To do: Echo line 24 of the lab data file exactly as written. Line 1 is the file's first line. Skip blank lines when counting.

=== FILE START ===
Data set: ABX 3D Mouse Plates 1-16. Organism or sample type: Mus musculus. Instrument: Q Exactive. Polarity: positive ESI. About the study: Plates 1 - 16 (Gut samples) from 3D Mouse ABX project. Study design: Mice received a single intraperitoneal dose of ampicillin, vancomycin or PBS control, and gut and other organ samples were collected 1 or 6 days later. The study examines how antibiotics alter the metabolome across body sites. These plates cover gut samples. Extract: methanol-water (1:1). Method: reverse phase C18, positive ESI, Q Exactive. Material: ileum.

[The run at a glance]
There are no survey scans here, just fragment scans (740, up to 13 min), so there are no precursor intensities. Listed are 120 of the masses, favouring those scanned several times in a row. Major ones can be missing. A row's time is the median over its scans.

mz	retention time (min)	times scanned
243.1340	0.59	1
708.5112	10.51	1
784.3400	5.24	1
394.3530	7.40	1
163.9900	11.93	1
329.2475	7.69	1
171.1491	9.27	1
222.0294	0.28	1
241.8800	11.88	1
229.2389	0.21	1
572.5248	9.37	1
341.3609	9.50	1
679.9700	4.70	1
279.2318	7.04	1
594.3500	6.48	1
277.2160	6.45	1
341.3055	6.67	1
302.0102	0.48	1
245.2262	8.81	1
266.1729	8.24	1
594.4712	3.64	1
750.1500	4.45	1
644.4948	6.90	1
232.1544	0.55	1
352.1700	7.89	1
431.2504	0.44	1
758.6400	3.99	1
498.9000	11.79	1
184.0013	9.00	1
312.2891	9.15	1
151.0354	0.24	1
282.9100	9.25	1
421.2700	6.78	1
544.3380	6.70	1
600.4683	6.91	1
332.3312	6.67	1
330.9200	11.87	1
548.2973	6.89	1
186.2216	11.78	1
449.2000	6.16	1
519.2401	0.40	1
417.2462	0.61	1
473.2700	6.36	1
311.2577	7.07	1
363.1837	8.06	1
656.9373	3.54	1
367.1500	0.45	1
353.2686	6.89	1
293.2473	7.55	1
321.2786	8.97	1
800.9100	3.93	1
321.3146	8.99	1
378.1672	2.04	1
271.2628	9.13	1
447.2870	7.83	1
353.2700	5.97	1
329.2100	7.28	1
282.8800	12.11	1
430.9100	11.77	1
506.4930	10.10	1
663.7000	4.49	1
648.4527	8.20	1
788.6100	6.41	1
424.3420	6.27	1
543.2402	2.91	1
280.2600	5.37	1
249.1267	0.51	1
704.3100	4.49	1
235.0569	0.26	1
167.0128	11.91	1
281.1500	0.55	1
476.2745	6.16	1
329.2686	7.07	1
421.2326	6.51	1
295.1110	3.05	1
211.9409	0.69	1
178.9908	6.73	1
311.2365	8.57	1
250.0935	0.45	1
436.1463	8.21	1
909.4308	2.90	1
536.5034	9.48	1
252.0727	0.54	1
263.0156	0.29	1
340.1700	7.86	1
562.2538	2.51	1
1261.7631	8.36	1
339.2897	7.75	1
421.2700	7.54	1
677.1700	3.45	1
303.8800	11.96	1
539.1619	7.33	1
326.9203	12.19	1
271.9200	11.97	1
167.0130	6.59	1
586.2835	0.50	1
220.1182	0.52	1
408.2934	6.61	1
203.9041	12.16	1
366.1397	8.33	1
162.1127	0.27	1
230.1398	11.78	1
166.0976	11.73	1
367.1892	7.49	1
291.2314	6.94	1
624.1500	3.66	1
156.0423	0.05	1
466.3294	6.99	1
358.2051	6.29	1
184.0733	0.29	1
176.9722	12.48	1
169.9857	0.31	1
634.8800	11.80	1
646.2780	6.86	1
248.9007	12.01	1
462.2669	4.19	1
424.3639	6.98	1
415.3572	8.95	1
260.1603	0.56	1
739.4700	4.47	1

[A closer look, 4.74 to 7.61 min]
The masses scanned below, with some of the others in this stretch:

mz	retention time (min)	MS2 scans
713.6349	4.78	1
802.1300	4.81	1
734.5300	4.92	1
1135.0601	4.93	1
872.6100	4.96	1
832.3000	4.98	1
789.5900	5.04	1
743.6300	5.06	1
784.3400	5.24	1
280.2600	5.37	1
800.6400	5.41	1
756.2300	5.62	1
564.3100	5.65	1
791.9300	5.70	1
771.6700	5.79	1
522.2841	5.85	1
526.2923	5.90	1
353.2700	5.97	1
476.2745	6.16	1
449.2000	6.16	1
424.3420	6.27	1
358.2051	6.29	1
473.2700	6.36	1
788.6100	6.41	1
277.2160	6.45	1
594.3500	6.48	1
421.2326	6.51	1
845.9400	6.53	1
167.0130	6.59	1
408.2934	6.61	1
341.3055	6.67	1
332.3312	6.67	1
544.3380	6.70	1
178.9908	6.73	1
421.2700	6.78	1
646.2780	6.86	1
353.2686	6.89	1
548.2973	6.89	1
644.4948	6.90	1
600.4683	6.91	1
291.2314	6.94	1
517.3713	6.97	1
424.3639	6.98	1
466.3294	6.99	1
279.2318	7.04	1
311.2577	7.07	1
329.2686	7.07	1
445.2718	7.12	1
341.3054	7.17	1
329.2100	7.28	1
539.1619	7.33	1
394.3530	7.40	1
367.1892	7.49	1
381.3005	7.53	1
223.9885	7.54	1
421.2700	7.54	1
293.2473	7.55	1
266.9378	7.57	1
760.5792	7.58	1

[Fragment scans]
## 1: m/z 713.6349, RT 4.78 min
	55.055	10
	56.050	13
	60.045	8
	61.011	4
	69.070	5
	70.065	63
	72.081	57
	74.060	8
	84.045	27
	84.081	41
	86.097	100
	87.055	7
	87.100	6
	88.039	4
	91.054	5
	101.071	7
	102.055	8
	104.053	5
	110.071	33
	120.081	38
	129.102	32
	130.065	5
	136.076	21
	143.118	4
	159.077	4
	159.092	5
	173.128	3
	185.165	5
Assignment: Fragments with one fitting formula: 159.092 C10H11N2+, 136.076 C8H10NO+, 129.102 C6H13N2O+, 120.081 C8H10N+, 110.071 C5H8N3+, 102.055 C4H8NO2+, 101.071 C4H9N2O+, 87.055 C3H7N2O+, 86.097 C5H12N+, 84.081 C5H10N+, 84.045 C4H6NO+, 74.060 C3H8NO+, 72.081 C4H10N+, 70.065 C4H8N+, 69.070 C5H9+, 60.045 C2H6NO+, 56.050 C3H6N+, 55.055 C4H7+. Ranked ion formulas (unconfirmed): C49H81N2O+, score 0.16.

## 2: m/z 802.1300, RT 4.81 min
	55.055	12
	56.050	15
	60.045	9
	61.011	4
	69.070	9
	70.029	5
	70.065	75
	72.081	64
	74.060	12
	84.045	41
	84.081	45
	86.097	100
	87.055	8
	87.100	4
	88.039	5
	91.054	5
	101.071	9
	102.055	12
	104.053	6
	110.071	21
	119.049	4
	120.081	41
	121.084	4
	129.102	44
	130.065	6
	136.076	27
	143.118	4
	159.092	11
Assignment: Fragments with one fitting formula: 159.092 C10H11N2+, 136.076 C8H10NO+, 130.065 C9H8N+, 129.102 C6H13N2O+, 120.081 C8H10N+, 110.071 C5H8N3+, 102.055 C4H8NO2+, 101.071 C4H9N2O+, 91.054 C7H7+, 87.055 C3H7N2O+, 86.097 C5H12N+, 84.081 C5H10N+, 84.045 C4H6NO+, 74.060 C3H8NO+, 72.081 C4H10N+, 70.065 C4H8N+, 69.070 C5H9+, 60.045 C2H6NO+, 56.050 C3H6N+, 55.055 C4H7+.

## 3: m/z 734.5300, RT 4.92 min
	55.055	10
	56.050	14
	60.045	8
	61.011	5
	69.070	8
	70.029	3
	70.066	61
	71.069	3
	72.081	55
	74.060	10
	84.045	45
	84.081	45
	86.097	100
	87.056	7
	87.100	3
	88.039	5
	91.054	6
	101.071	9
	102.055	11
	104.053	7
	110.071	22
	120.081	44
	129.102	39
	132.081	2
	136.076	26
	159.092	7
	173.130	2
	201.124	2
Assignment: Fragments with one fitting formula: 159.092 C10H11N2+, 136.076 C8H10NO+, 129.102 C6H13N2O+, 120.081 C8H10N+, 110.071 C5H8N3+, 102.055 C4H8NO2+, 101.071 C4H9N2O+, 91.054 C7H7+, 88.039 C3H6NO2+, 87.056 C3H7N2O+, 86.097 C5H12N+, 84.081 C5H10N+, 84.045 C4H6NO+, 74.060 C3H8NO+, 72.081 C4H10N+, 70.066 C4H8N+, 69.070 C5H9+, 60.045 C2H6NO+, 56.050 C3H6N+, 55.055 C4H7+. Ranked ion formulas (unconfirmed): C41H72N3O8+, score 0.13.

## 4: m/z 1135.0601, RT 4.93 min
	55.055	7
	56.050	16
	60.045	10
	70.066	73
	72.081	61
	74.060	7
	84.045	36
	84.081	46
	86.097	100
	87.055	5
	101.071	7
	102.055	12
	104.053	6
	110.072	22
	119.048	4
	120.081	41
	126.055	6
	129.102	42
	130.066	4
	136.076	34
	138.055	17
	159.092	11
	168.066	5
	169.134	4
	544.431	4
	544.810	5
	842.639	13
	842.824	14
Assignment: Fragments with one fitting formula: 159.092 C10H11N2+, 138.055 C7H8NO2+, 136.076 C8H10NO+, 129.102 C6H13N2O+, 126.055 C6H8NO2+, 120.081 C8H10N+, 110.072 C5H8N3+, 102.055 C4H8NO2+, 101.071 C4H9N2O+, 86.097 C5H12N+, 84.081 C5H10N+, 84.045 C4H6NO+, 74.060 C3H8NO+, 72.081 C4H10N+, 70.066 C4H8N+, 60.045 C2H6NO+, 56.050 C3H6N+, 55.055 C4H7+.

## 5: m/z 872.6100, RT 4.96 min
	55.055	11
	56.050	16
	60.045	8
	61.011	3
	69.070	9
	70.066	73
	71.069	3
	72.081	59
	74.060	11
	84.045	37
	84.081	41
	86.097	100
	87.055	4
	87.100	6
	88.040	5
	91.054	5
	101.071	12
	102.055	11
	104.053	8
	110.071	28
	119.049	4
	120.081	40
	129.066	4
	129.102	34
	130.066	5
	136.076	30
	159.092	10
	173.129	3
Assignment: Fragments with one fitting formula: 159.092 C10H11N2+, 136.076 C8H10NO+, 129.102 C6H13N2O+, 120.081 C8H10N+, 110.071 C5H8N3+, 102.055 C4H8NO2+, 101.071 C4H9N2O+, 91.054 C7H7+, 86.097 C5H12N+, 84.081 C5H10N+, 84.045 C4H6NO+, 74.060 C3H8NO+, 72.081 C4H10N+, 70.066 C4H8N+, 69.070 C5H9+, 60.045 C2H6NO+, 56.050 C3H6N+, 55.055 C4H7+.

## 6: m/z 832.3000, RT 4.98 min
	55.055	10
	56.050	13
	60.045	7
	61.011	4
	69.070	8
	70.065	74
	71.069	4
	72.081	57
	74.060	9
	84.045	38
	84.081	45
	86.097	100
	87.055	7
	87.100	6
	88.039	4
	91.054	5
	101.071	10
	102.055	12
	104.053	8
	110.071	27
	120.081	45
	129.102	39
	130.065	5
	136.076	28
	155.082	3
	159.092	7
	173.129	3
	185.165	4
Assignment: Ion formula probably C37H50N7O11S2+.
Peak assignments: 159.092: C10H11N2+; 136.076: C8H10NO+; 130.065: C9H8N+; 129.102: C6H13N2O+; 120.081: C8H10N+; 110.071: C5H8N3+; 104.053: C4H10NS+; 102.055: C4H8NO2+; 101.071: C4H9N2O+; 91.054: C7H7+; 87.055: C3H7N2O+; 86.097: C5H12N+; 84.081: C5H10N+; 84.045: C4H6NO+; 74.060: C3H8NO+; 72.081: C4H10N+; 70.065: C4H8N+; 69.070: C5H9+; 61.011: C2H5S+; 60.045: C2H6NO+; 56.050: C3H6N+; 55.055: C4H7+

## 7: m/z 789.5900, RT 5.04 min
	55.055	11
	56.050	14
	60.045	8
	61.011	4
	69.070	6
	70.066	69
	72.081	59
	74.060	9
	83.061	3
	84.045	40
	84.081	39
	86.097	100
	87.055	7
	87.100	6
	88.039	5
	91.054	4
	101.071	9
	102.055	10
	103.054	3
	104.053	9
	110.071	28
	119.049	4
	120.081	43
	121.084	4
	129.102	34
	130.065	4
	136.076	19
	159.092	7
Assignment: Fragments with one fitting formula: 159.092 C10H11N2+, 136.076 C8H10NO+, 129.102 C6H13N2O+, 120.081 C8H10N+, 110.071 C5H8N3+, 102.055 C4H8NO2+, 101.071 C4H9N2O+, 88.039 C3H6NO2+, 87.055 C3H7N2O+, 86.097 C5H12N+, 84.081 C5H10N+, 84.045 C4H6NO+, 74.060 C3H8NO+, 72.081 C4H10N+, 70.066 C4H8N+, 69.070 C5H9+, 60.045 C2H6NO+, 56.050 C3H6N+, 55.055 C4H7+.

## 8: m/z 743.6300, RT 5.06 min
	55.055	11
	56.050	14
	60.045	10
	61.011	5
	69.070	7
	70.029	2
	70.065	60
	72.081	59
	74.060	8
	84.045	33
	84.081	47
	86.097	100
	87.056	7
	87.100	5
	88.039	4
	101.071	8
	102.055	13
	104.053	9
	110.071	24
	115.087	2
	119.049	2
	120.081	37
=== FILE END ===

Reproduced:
266.1729	8.24	1